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A cipher is a method of encrypting a message to make it unreadable to anyone who does not have the means to decrypt it. Ciphers are used to protect the confidentiality of communications by ensuring that only the intended recipient can read the message.
There are two main types of ciphers: symmetric ciphers and asymmetric ciphers.
Symmetric ciphers use the same key for both encryption and decryption. This means that the same key must be shared between the sender and the recipient in order for the message to be encrypted and decrypted. Examples of symmetric ciphers include the Advanced Encryption Standard (AES) and the Blowfish cipher.
Asymmetric ciphers, also known as public-key ciphers, use a pair of keys for encryption and decryption. One key, known as the public key, is used to encrypt the message, while the other key, known as the private key, is used to decrypt it. This means that the public key can be shared with anyone, while the private key must be kept secret. Examples of asymmetric ciphers include the RSA algorithm and the Elliptic Curve Cryptography (ECC) algorithm.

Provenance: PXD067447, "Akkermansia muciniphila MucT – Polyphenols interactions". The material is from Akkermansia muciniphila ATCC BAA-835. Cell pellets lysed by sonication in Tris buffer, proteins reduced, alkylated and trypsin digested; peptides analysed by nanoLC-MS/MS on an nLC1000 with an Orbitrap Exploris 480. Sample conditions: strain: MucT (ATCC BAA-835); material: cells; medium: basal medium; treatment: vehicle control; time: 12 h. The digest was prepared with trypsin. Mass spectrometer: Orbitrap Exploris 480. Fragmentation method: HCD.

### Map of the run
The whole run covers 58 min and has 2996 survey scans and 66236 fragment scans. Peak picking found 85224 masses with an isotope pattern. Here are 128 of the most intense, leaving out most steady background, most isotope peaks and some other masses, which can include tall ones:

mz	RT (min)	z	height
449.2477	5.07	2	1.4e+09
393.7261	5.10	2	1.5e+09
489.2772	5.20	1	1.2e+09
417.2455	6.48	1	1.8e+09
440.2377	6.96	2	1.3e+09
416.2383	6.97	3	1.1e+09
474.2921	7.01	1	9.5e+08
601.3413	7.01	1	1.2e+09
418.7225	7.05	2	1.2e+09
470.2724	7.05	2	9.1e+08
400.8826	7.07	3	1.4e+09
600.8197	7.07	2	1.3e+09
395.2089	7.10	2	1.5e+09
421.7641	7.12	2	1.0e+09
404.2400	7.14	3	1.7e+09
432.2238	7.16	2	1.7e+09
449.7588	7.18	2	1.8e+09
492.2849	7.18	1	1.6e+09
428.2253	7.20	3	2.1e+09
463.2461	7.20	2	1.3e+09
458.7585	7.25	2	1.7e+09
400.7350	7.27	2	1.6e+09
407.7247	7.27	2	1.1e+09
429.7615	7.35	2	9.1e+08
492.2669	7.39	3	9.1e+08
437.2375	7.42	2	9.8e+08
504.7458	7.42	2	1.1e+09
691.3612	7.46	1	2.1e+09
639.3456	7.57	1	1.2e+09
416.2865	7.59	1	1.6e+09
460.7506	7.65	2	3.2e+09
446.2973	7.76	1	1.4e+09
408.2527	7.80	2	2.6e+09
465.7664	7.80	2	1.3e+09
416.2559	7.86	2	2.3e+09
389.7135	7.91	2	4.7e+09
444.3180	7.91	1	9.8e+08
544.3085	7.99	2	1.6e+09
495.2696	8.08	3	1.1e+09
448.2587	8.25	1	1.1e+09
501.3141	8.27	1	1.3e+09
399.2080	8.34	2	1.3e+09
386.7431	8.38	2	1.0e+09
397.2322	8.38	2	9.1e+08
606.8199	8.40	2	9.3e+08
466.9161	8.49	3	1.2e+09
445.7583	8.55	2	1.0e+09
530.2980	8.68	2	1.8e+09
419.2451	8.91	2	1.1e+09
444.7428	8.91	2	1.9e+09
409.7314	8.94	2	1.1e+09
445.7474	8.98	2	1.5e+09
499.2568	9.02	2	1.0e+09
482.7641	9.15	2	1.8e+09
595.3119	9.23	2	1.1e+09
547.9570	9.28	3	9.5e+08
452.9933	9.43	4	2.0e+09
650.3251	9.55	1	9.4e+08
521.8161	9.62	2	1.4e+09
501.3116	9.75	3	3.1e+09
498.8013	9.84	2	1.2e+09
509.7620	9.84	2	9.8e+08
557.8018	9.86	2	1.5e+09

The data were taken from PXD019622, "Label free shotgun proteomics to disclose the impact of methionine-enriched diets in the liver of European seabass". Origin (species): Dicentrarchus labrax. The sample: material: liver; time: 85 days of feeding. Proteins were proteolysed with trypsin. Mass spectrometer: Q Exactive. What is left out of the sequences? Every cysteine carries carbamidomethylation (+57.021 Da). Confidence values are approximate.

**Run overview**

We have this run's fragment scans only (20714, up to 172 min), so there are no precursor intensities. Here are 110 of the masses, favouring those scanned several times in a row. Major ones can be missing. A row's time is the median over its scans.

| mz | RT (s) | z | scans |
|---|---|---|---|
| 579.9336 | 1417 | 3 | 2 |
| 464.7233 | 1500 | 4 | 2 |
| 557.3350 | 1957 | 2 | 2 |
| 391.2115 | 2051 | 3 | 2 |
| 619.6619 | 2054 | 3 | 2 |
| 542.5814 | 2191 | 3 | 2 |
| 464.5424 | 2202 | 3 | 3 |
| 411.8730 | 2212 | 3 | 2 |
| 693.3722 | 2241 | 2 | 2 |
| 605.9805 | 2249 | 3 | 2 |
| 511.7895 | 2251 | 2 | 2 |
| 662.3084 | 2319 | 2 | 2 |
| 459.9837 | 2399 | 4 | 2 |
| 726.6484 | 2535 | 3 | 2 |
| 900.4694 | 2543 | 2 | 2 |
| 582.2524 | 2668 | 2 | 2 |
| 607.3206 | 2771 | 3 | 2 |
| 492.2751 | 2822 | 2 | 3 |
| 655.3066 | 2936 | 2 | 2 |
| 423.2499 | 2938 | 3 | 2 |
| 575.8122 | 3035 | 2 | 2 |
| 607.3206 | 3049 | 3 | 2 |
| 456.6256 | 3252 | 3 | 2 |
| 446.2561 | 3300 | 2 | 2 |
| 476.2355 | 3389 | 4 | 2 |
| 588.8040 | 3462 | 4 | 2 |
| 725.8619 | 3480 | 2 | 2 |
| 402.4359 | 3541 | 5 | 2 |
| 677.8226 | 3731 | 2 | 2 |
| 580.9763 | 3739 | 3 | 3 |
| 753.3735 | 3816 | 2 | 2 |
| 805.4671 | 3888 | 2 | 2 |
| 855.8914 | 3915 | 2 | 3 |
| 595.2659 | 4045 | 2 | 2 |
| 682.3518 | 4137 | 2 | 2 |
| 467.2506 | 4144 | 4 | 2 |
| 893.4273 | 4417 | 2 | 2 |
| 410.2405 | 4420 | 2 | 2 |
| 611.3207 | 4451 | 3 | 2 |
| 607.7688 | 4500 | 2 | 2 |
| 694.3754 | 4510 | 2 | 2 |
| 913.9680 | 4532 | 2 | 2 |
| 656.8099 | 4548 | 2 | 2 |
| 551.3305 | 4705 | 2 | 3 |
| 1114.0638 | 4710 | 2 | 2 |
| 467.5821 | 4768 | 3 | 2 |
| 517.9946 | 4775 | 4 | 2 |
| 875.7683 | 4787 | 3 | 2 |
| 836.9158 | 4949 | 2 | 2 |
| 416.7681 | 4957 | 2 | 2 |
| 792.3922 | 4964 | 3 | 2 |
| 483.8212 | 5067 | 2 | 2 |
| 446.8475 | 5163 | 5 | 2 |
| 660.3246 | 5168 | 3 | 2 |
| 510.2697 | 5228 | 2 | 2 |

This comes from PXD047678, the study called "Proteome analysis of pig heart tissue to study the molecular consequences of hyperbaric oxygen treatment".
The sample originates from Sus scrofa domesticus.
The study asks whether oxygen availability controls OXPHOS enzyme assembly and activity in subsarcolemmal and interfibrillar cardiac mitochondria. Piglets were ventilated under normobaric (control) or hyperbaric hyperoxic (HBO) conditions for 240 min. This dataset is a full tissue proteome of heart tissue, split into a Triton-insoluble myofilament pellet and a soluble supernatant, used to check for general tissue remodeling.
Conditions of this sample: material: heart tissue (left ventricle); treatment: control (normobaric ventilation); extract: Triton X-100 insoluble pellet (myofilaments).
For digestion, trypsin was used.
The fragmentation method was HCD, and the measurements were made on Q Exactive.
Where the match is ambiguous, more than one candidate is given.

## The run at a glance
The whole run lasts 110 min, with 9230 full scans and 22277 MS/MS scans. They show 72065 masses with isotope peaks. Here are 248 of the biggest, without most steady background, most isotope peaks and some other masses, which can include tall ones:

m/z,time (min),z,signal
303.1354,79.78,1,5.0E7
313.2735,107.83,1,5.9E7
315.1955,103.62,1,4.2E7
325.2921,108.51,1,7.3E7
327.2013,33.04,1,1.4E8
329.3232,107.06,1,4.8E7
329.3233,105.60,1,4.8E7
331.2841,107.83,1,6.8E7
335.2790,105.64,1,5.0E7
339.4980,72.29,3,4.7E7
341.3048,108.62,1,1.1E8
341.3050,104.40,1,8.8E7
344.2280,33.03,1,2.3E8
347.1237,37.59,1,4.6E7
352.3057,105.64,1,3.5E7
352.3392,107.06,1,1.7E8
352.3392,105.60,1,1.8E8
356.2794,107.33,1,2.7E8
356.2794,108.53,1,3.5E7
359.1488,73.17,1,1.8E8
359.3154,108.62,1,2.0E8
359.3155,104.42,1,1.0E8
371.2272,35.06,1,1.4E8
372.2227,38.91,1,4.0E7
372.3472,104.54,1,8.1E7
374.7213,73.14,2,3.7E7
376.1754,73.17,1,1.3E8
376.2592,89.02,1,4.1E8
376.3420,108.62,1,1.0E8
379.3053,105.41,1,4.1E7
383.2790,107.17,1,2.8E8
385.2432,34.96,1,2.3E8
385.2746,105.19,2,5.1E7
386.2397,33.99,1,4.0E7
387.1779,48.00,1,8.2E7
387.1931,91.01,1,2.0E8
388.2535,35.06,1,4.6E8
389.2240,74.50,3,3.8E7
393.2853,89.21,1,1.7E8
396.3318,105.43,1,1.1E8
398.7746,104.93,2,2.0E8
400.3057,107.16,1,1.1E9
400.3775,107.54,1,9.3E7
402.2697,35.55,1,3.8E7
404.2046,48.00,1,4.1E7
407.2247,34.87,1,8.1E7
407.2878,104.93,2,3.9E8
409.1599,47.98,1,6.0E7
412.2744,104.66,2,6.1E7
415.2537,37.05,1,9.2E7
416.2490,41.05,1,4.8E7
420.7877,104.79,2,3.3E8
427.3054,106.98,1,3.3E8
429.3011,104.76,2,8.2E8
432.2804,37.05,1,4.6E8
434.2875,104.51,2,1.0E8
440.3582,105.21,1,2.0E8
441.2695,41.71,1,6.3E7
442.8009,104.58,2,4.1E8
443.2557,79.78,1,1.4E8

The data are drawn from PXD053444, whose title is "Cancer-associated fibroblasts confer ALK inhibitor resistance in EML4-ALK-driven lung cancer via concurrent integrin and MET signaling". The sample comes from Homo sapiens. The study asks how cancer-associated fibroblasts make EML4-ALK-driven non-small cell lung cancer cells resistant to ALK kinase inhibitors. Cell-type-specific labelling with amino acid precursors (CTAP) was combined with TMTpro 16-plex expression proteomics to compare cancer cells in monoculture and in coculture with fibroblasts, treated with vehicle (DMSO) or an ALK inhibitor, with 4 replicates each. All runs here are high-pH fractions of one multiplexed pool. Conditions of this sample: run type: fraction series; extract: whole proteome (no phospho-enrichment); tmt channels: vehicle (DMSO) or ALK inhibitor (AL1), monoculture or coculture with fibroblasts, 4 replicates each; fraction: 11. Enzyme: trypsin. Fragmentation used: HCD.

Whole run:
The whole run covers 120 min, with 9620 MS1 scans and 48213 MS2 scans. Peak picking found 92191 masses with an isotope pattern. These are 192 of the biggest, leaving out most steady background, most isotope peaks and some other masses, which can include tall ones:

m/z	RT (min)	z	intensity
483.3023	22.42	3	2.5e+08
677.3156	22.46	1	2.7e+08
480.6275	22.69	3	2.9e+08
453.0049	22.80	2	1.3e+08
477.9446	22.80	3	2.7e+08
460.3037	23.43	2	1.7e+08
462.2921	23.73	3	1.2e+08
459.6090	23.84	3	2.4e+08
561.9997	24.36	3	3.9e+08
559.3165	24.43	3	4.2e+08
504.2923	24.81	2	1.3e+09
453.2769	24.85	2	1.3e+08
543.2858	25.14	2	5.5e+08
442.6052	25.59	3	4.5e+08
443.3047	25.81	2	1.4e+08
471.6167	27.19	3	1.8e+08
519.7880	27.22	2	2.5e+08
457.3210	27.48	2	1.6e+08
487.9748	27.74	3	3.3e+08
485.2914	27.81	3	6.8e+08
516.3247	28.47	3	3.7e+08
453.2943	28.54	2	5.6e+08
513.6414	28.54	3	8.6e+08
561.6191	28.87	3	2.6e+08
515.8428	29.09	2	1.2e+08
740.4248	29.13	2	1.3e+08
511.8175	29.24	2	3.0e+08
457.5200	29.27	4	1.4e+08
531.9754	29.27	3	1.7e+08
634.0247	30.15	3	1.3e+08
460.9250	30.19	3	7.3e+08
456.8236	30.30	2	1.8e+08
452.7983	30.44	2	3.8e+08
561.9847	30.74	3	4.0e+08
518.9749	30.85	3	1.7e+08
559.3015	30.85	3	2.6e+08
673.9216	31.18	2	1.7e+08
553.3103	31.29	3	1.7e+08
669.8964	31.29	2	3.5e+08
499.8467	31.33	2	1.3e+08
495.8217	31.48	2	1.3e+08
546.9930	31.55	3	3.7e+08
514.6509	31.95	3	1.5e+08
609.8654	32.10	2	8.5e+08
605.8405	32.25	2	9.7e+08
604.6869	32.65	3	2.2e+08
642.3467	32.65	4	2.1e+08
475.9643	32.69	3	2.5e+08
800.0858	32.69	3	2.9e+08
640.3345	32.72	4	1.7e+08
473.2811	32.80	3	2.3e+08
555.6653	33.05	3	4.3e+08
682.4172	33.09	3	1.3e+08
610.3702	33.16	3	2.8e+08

Ciphers can be classified based on the type of key that is used (e.g., symmetric or asymmetric), the type of encryption algorithm that is used (e.g., block cipher or stream cipher), and the number of keys that are used (e.g., single-key or multi-key).
It is important to note that while ciphers can be effective at protecting the confidentiality of communications, they are not foolproof and can be vulnerable to various types of attacks. It is always important to use strong, unique keys and to regularly update them to maintain the security of encrypted data.